There are some plays that leave you frozen for a second when they end. Where the whole audience pauses for just a few moments: no-one looks at their phone, or gathers up their coat, or even turns to a friend to discuss it because they’re so astonished by what they’ve just seen. (The Wings of the) Seagull was one of these plays.
The single actor play is set in 2014. Perhaps this setting is a little overemphasized at the start – there’s a sequence with a suitcase, a Harry Styles cut-out, and a whole host of other throwback items that lasts just a little too long. Yet this background is very important in highlighting the innocence and optimism of the central character, an unnamed 15-year-old, on their way to secondary school for a normal day.
We follow them though the typical school bus journey, maths class, and English lit, a witty and relatable first-person teenage commentary running throughout. Quotes about Curley’s Wife in English literature class make the audience smile, we relate to the awkward struggle to find an Oyster card at the front of the bus queue, and we sympathise when they complain that their best friend has been ditching them for his new girlfriend, setting up a very likeable and relatable lead. Again, the constant references to 2014 can seem a little forced, but the charisma of the lead actress, Pelin Morgan, and the entertaining and intelligent writing of Amitai Landau-Pope make this mundane scene both funny and genuinely interesting. It’s a normal day, with a school trip after lunch to see Chekov’s The Seagull. And then something awful happens.
I’m not going to spoil the experience of those of you still going to see the performance by telling you the ins and outs of it, but the trigger warnings for the production: ‘flashing lights, gunshots, suicide, sexual assault, a mention of extreme violence’ should give you a strong hint of the subject matter of the production. The powerful contrast between the happy, childish demeanour of the title actor in the early stages of the play, and the awful experiences they have to go through is incredibly poignant. The continual monologue highlights exactly how awful the situation is, and no member of the audience could fail to feel horrified at the events that we are told about.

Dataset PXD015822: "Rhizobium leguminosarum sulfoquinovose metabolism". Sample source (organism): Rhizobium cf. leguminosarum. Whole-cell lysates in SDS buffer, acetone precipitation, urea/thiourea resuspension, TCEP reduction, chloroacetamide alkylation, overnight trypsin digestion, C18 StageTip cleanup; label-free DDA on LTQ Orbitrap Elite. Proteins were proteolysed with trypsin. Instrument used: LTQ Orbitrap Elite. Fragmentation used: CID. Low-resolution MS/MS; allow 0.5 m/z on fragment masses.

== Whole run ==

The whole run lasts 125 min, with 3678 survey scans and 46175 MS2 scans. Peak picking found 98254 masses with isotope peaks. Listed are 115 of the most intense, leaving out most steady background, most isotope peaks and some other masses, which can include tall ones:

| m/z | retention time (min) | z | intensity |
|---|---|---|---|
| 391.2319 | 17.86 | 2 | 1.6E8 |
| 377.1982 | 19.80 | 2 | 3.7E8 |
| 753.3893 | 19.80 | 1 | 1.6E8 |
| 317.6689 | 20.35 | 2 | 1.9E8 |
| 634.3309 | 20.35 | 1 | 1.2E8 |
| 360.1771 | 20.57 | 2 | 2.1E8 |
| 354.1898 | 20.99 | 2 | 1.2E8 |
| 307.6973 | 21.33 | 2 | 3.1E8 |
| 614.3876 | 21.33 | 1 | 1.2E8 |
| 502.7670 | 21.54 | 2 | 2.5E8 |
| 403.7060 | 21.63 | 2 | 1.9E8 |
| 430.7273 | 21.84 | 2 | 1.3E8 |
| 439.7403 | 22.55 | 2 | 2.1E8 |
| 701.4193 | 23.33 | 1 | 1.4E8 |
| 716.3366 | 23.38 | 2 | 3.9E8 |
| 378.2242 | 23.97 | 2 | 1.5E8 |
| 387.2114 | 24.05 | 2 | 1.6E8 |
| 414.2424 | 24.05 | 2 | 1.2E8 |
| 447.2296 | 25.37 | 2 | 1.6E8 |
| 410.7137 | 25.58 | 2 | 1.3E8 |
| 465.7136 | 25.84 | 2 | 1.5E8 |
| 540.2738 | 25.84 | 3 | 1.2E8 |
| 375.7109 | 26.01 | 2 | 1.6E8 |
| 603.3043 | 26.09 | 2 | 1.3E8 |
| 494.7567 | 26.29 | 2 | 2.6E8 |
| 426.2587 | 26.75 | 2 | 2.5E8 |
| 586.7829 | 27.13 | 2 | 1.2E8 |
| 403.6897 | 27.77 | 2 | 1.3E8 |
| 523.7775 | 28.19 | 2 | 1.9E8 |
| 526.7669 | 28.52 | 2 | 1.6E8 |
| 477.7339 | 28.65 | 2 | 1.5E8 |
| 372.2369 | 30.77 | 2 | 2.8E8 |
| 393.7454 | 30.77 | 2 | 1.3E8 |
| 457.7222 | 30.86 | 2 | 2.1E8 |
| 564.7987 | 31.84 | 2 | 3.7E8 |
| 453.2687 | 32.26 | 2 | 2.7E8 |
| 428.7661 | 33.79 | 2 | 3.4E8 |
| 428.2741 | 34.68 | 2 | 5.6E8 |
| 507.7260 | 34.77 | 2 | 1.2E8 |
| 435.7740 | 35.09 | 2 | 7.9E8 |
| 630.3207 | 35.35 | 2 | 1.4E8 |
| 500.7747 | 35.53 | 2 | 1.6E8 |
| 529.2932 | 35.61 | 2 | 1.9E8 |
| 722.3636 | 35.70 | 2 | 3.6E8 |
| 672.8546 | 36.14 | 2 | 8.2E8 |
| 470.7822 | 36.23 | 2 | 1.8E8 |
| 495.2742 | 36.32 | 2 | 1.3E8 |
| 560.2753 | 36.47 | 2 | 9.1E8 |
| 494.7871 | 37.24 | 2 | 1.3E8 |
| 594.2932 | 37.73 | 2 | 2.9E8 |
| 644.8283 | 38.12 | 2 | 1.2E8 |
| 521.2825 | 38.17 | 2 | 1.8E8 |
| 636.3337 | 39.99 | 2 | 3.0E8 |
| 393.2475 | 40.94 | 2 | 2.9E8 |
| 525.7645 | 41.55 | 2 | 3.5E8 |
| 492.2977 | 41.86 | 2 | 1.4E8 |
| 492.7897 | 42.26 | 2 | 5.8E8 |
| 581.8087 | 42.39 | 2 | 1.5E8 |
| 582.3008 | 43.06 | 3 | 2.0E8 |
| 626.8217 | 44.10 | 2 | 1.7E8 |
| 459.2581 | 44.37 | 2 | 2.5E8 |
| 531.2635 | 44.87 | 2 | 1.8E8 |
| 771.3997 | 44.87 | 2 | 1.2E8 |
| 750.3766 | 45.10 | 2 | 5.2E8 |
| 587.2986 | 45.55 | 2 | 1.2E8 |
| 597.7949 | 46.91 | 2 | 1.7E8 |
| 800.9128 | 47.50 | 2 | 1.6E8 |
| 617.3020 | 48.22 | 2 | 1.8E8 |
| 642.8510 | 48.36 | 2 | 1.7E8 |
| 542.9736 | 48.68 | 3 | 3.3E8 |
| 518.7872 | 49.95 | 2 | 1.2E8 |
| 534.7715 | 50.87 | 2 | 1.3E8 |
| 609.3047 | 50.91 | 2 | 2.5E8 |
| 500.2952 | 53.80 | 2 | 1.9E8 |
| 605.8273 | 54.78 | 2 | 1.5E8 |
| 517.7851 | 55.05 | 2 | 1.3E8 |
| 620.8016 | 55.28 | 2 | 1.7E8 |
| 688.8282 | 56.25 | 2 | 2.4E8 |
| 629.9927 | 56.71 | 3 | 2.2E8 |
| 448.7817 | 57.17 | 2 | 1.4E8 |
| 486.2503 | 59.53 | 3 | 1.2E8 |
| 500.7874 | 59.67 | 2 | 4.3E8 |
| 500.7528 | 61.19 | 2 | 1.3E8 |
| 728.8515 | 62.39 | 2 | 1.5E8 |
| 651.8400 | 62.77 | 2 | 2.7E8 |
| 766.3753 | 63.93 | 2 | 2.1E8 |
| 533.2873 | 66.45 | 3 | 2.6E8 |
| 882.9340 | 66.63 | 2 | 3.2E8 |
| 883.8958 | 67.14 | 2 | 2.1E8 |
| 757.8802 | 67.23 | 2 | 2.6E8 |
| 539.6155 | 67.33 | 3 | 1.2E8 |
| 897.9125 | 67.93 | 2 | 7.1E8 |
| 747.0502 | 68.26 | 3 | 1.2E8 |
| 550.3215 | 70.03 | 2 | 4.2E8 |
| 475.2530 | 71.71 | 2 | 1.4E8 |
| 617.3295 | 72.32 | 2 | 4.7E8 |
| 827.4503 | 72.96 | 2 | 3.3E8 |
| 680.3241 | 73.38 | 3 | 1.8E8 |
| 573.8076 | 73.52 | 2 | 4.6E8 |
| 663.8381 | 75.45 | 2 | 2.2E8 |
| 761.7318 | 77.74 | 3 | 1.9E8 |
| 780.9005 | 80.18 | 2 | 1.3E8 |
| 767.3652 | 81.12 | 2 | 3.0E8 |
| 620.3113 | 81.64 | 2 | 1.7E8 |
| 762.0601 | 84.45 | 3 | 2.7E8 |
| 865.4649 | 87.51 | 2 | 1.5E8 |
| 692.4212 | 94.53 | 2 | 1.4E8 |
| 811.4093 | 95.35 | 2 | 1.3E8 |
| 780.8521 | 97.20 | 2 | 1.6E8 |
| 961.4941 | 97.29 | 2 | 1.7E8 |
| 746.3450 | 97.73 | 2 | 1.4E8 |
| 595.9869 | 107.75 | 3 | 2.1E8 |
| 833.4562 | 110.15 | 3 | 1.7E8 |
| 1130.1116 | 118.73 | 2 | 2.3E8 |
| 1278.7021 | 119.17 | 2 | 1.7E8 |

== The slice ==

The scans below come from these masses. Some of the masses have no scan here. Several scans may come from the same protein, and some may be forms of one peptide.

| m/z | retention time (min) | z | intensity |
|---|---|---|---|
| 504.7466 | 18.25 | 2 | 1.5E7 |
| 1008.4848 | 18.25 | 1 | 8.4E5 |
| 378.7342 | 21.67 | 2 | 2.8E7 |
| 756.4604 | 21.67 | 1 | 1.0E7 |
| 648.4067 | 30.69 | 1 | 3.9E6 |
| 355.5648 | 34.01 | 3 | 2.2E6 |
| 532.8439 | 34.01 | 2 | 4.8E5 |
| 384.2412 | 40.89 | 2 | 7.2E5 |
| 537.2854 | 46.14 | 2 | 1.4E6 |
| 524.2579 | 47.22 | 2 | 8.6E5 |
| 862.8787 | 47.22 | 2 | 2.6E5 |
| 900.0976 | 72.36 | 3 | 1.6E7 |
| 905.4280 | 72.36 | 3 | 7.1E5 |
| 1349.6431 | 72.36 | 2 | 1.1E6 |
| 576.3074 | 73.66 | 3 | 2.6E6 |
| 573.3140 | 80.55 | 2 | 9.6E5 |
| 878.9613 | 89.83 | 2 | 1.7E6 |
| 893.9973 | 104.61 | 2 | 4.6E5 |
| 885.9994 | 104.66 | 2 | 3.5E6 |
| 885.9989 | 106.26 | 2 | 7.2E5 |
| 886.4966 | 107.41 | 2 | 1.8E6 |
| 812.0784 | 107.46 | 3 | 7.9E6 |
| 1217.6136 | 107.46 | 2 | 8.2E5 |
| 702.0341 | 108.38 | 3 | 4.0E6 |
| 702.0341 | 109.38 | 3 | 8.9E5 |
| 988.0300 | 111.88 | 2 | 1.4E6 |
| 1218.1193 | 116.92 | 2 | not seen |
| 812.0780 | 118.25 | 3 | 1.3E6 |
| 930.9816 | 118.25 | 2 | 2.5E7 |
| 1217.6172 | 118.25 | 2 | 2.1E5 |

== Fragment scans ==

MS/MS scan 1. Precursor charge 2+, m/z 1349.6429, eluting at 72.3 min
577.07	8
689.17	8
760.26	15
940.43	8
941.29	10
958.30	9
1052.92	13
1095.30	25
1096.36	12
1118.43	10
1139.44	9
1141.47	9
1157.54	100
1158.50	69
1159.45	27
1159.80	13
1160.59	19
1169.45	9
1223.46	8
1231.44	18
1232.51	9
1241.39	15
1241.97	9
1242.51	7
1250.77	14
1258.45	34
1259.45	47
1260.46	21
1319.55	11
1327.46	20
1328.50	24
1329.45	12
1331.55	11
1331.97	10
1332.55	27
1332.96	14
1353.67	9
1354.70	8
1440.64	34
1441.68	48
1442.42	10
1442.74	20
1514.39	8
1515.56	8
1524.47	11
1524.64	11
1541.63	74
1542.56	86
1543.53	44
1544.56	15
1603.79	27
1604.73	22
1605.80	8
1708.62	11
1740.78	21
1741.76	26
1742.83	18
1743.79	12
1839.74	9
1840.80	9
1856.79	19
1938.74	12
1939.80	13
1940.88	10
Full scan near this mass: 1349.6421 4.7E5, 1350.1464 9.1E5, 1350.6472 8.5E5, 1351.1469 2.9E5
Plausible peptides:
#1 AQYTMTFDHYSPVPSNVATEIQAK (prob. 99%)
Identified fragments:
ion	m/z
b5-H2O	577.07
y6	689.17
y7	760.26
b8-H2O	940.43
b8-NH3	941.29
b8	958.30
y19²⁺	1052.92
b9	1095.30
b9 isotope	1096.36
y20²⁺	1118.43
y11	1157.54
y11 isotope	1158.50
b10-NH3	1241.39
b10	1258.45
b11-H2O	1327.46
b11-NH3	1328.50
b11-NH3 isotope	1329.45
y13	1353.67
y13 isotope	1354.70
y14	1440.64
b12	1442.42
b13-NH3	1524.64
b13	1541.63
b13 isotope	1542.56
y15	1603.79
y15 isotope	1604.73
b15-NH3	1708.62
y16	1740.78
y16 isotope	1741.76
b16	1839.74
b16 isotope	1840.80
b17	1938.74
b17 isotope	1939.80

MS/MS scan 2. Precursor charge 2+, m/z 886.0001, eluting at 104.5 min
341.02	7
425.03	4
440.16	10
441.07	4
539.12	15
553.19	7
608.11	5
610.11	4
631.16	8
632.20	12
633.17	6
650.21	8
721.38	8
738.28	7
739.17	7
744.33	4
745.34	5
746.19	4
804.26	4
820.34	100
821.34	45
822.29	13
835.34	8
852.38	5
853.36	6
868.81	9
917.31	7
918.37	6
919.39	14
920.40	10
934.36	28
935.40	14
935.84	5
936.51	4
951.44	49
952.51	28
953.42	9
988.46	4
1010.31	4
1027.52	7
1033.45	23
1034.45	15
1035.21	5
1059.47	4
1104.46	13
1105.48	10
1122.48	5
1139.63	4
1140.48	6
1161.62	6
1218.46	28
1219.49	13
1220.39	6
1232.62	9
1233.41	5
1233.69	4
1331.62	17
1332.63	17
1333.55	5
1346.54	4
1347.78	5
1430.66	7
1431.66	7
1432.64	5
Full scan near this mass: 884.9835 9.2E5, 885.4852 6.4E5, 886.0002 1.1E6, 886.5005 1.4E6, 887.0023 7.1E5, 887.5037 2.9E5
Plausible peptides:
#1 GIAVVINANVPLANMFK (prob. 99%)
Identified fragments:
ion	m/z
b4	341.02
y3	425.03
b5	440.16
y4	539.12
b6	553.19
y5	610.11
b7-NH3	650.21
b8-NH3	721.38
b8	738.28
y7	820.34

The premise of the play revolves around Chekov’s The Seagull – although you certainly don’t need to know anything about it to understand what’s happening. There is a skilful interweaving of the two throughout the production: the title character watches it in some scenes, a literal seagull appears at an important turning point in the plot, and the concept of a play-within-a-play influences the entire production. It would be easy for this to be too on-the-nose, but the concept does not feel forced, and instead adds depth and dramatic irony to what is already a fascinating storyline.
The inextricable intertwining of tragedy and comedy runs throughout both (The Wings of the) Seagull and the Chekov original, with laugh-out-loud moments interspersed with stomach-churning horror, and pure sadness: the writing does credit to both Chekov and Landau-Pope. Yet the way in which the play switches from the modern day to 2014, 2017, and back again does allow a presentation of hope through an unsuccessful, but healing, later love affair, moving away from the original ending of The Seagull – in this, the title character, in their own words, “endures”.
I must finish by once again praising the superb acting of Pelin Morgan. It’s not easy to carry an entire one-hour performance alone, yet with a fantastic blend of physicality and emotion she more than does justice to an incredibly personal and horrifying subject. Credit must also be given to the voice actors, whose dialogue, heard throughout the play, helps to create a well-rounded and interesting production. Ultimately, (The Wings of the) Seagull is up there with some of the best student drama I’ve ever seen, and both Morgan and Landau-Pope’s talent cannot be overexaggerated.